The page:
The Culture Crush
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Mirror, Mirror

Mirror, Mirror

written by Ruby Scalera

An outspoken woman. A standoffish man. A will they or won’t they of wit, desire, intruding family members and well-timed rainstorms. Misunderstandings abound, perceptions change, each character follows their own journey to the same destination of love and acceptance and they all live happily ever after. 

It could be the plot of the next best-selling romance novel, flying off the shelves. Or it could be the plot of Pride and Prejudice, an early tale of love and acceptance in the age of strict social governing and silent women.  But whether the stories are set in ballrooms, boardrooms or bedrooms, the romance novel--and its writer--has faced challenges for generations, despite its continued commercial success. 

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“The bottom line is, just because women do it doesn’t make it have any less worth as literature,” says Cindy Dees, a New York Times and USA Today bestselling author of more fifty suspense and thriller novels and recipient of this year’s Romance Writers of America organization’s PRO Mentor Award. “It’s optimistic and it’s done by women. It’s got two strikes against it before they even pick up a book.” 

While authors and industry professionals are grappling with questions of representation and diversity in the romance genre, they must also navigate the world of self-publishing, modern communication and the unstable nature of small presses, social media, and ebooks. For some, that means a total rebuild with inclusive writing and mainstream representation at the heart of the question. 

And yet, the books continue to sell en mass. The romance industry, however, must continue to justify its value at every turn. Some of those obstacles facing romance today look the same as they did centuries ago, a struggle for acceptance and respect. Where have we heard that before? A successful industry made up primarily by women having to prove themselves, despite the glaring statistics that should speak for them. The industry isn't taken seriously? You don't say! 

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In 2015, romance writer Maya Rodale released the book, Dangerous Books For Girls: The Bad Reputation of Romance Novels Explained, chronicling the silently progressive history of the romance genre, from the early days of Austen to the supermarket shelves--where romance novels have long been placed so homemakers could purchase them with the week’s shopping money and without their husband’s permission. Rodale’s research is stark. More than half the readers surveyed believe they should keep their romance reading a secret, even more believe romance has a bad reputation and almost all believe romance readers are looked down upon.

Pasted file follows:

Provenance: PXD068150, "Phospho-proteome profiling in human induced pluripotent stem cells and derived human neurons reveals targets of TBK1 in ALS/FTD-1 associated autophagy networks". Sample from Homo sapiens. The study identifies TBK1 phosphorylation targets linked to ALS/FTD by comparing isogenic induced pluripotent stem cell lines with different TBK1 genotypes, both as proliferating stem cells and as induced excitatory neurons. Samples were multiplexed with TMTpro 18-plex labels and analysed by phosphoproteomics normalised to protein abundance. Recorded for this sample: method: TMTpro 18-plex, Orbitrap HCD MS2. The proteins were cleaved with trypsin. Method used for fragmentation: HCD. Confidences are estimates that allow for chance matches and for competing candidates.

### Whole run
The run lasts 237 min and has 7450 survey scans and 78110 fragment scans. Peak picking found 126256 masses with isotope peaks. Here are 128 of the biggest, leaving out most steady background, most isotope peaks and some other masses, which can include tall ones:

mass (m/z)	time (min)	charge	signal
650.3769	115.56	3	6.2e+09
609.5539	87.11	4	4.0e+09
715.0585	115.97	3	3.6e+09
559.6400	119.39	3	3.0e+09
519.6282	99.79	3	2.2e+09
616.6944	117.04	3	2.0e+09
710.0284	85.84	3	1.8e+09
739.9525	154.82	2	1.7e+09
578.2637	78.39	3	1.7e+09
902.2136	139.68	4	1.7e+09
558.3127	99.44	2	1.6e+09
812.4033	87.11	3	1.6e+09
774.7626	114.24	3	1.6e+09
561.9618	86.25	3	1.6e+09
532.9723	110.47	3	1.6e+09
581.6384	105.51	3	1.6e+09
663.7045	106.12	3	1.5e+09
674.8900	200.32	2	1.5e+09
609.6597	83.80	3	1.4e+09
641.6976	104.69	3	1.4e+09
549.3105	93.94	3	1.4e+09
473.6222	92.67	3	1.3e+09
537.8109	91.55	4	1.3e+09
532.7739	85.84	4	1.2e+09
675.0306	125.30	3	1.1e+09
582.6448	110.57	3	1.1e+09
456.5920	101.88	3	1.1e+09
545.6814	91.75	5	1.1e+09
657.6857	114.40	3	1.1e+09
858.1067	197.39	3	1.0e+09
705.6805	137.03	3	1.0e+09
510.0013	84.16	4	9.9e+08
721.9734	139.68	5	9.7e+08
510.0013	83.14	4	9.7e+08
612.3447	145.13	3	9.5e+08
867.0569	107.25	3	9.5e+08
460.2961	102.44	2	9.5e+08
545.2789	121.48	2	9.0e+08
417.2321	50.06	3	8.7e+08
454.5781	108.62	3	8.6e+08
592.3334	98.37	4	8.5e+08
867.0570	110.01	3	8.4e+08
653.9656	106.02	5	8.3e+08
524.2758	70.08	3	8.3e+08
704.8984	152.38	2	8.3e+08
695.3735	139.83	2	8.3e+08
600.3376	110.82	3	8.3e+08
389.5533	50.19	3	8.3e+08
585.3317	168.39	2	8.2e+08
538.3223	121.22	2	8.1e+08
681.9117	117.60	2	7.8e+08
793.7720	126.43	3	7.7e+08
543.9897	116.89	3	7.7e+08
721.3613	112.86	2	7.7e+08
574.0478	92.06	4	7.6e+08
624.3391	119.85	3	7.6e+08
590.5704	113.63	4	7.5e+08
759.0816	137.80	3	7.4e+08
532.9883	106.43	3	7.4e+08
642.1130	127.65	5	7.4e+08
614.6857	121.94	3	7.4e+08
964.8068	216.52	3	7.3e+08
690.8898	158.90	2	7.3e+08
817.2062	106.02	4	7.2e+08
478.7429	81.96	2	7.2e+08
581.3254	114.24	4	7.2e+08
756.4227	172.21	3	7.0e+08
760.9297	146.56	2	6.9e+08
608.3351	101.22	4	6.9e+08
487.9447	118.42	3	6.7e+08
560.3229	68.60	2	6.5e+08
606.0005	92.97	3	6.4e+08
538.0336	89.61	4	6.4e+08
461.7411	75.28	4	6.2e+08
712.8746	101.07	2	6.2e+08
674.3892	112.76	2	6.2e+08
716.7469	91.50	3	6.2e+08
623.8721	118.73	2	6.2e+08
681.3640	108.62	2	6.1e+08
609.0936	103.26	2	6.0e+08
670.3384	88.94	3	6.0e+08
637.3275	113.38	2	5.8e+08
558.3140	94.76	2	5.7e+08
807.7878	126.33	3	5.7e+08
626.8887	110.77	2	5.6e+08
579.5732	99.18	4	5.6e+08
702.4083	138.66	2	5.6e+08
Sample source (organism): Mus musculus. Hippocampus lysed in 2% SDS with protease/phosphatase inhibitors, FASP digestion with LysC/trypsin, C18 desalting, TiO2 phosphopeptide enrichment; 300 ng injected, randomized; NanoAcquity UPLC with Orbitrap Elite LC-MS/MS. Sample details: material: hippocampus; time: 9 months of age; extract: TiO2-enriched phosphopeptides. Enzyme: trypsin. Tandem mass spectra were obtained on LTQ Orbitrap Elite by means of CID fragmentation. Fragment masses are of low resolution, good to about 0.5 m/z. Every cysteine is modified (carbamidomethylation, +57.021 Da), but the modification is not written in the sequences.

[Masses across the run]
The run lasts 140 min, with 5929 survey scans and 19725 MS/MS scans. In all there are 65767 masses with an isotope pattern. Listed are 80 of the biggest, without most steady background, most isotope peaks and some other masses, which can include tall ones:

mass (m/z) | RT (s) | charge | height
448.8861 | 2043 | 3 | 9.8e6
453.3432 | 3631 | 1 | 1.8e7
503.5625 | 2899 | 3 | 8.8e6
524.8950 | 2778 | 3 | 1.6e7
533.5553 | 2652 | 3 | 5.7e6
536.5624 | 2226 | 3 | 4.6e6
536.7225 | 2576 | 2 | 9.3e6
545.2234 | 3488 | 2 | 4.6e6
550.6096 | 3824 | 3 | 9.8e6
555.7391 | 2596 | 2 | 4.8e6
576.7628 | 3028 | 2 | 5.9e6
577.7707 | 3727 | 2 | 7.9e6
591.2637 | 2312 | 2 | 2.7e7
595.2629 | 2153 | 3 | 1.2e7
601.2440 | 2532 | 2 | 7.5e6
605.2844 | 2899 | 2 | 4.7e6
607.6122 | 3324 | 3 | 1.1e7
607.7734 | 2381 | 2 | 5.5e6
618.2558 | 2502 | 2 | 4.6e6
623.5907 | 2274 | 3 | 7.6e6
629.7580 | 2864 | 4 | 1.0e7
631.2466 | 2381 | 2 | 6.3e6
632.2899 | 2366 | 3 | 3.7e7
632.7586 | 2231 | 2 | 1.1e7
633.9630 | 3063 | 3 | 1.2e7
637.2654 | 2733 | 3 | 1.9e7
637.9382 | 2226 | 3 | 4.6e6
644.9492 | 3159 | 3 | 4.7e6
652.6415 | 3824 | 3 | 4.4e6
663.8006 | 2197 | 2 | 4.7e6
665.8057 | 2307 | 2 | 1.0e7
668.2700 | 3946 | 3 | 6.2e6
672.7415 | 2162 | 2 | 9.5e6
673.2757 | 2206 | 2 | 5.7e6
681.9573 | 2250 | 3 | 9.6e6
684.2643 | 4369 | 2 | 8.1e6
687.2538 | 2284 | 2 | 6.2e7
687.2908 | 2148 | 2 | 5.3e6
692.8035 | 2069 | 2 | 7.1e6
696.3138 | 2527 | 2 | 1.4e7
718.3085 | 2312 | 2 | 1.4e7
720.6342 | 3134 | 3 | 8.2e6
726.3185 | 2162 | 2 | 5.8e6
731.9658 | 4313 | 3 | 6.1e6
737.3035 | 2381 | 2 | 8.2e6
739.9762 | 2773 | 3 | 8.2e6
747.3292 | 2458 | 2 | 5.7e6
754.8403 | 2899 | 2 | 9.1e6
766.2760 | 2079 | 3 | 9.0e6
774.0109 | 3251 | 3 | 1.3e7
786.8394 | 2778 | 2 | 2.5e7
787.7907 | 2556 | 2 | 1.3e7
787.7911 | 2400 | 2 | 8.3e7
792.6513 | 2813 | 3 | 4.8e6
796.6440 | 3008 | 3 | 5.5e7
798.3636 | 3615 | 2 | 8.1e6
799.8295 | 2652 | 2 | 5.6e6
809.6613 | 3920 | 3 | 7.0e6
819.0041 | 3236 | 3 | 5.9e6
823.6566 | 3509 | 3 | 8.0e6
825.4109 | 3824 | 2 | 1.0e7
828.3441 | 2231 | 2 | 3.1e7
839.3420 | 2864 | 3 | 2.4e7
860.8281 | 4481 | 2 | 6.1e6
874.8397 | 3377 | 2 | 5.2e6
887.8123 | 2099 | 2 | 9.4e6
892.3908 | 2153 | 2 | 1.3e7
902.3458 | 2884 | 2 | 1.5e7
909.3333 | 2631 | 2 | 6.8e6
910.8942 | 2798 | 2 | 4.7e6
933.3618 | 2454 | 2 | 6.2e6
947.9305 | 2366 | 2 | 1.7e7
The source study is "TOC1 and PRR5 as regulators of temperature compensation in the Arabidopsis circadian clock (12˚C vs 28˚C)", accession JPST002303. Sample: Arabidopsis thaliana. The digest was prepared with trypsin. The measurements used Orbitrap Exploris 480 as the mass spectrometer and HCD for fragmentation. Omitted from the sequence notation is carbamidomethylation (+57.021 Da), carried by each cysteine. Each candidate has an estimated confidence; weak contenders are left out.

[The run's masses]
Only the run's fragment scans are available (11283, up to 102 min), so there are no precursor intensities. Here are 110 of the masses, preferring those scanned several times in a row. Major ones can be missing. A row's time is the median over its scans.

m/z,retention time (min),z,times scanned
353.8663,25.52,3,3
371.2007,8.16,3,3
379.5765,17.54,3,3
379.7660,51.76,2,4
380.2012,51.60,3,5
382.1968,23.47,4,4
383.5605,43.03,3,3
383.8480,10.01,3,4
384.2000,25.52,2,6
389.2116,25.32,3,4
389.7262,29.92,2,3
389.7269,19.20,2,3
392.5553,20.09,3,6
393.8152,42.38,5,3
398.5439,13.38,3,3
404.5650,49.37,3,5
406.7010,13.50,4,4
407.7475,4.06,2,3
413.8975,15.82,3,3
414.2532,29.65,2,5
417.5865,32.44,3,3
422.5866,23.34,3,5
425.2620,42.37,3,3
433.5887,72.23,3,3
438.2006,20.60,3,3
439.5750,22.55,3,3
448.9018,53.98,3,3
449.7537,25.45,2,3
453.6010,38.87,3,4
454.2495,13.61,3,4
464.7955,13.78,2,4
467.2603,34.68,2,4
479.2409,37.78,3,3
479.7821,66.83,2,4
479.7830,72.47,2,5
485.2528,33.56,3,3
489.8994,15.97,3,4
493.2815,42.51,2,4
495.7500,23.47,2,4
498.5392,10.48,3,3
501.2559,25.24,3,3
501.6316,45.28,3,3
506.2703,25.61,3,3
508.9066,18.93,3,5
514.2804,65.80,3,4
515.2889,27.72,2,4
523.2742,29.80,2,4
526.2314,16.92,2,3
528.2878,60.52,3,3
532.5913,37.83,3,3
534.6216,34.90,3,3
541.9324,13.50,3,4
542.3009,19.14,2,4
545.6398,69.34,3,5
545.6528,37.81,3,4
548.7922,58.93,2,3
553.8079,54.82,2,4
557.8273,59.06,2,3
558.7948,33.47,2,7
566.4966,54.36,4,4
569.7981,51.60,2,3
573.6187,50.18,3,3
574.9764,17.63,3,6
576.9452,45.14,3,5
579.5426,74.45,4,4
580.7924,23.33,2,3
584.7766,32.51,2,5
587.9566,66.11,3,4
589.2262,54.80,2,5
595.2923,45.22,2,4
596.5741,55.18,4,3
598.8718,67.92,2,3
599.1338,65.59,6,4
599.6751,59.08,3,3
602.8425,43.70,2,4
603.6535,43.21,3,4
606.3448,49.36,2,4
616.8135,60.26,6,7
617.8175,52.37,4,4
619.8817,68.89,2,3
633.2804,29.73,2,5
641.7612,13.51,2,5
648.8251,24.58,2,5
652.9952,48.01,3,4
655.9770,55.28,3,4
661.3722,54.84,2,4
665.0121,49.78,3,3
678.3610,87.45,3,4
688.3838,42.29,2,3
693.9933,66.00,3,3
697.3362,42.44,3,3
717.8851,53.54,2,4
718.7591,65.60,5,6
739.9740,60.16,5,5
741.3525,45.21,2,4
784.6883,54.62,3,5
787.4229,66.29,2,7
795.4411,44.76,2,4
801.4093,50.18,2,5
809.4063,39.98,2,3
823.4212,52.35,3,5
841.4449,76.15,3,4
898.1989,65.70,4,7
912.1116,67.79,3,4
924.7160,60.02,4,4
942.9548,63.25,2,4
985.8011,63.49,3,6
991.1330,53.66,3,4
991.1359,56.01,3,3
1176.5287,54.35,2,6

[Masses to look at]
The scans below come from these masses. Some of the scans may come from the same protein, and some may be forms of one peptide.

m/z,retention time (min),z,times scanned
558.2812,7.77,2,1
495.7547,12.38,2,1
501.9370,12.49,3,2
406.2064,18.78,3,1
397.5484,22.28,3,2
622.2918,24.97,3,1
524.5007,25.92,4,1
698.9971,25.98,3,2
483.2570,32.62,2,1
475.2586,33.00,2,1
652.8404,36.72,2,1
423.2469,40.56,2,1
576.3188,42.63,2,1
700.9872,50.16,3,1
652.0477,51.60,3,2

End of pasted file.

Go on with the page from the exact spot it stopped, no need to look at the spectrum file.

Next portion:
Here’s an example: In 2015 Nora Roberts had appeared on the New York Times Best Sellers for at least 191 separate books, yet has been reviewed by them only twice. That’s right. One, two. Two times. Completely unjust, but not unique. This fact might cause you to shake your head, but probably not in disbelief.

To combat those common stereotypes, Rodale’s survey shows that only some of those asked believe romance creates unrealistic expectations and more than half considered themselves feminists. The most important qualities for heroines came in at intelligence and sense of humor. It reflects the demographic of readers who, on average, have college educations and make more than $55,000 a year. So, why isn’t it being taken seriously? It doesn’t take a rocket scientist to put two and two together.

While the genre has been grappling with the struggle for respect for years, many within the industry are still merely asking to be seen, fighting for a chance to tell stories beyond the scope of straight, white, Christian female authors, to make space for authors and characters who have never been afforded a seat at the table of this billion-dollar romance banquet, to share diverse stories that represent the real world.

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“One of the things that I noticed was that there were no people that looked like me. All of the heroines were white,” says LaQuette, author and President of the New York City chapter of the Romance Writers of America organization. “I was just wow, all these lovely white people are falling in love….  I don’t think I even realized at that point, until I had the books in my hand and these characters on the page before me, how desperately I ached for these [characters of color].”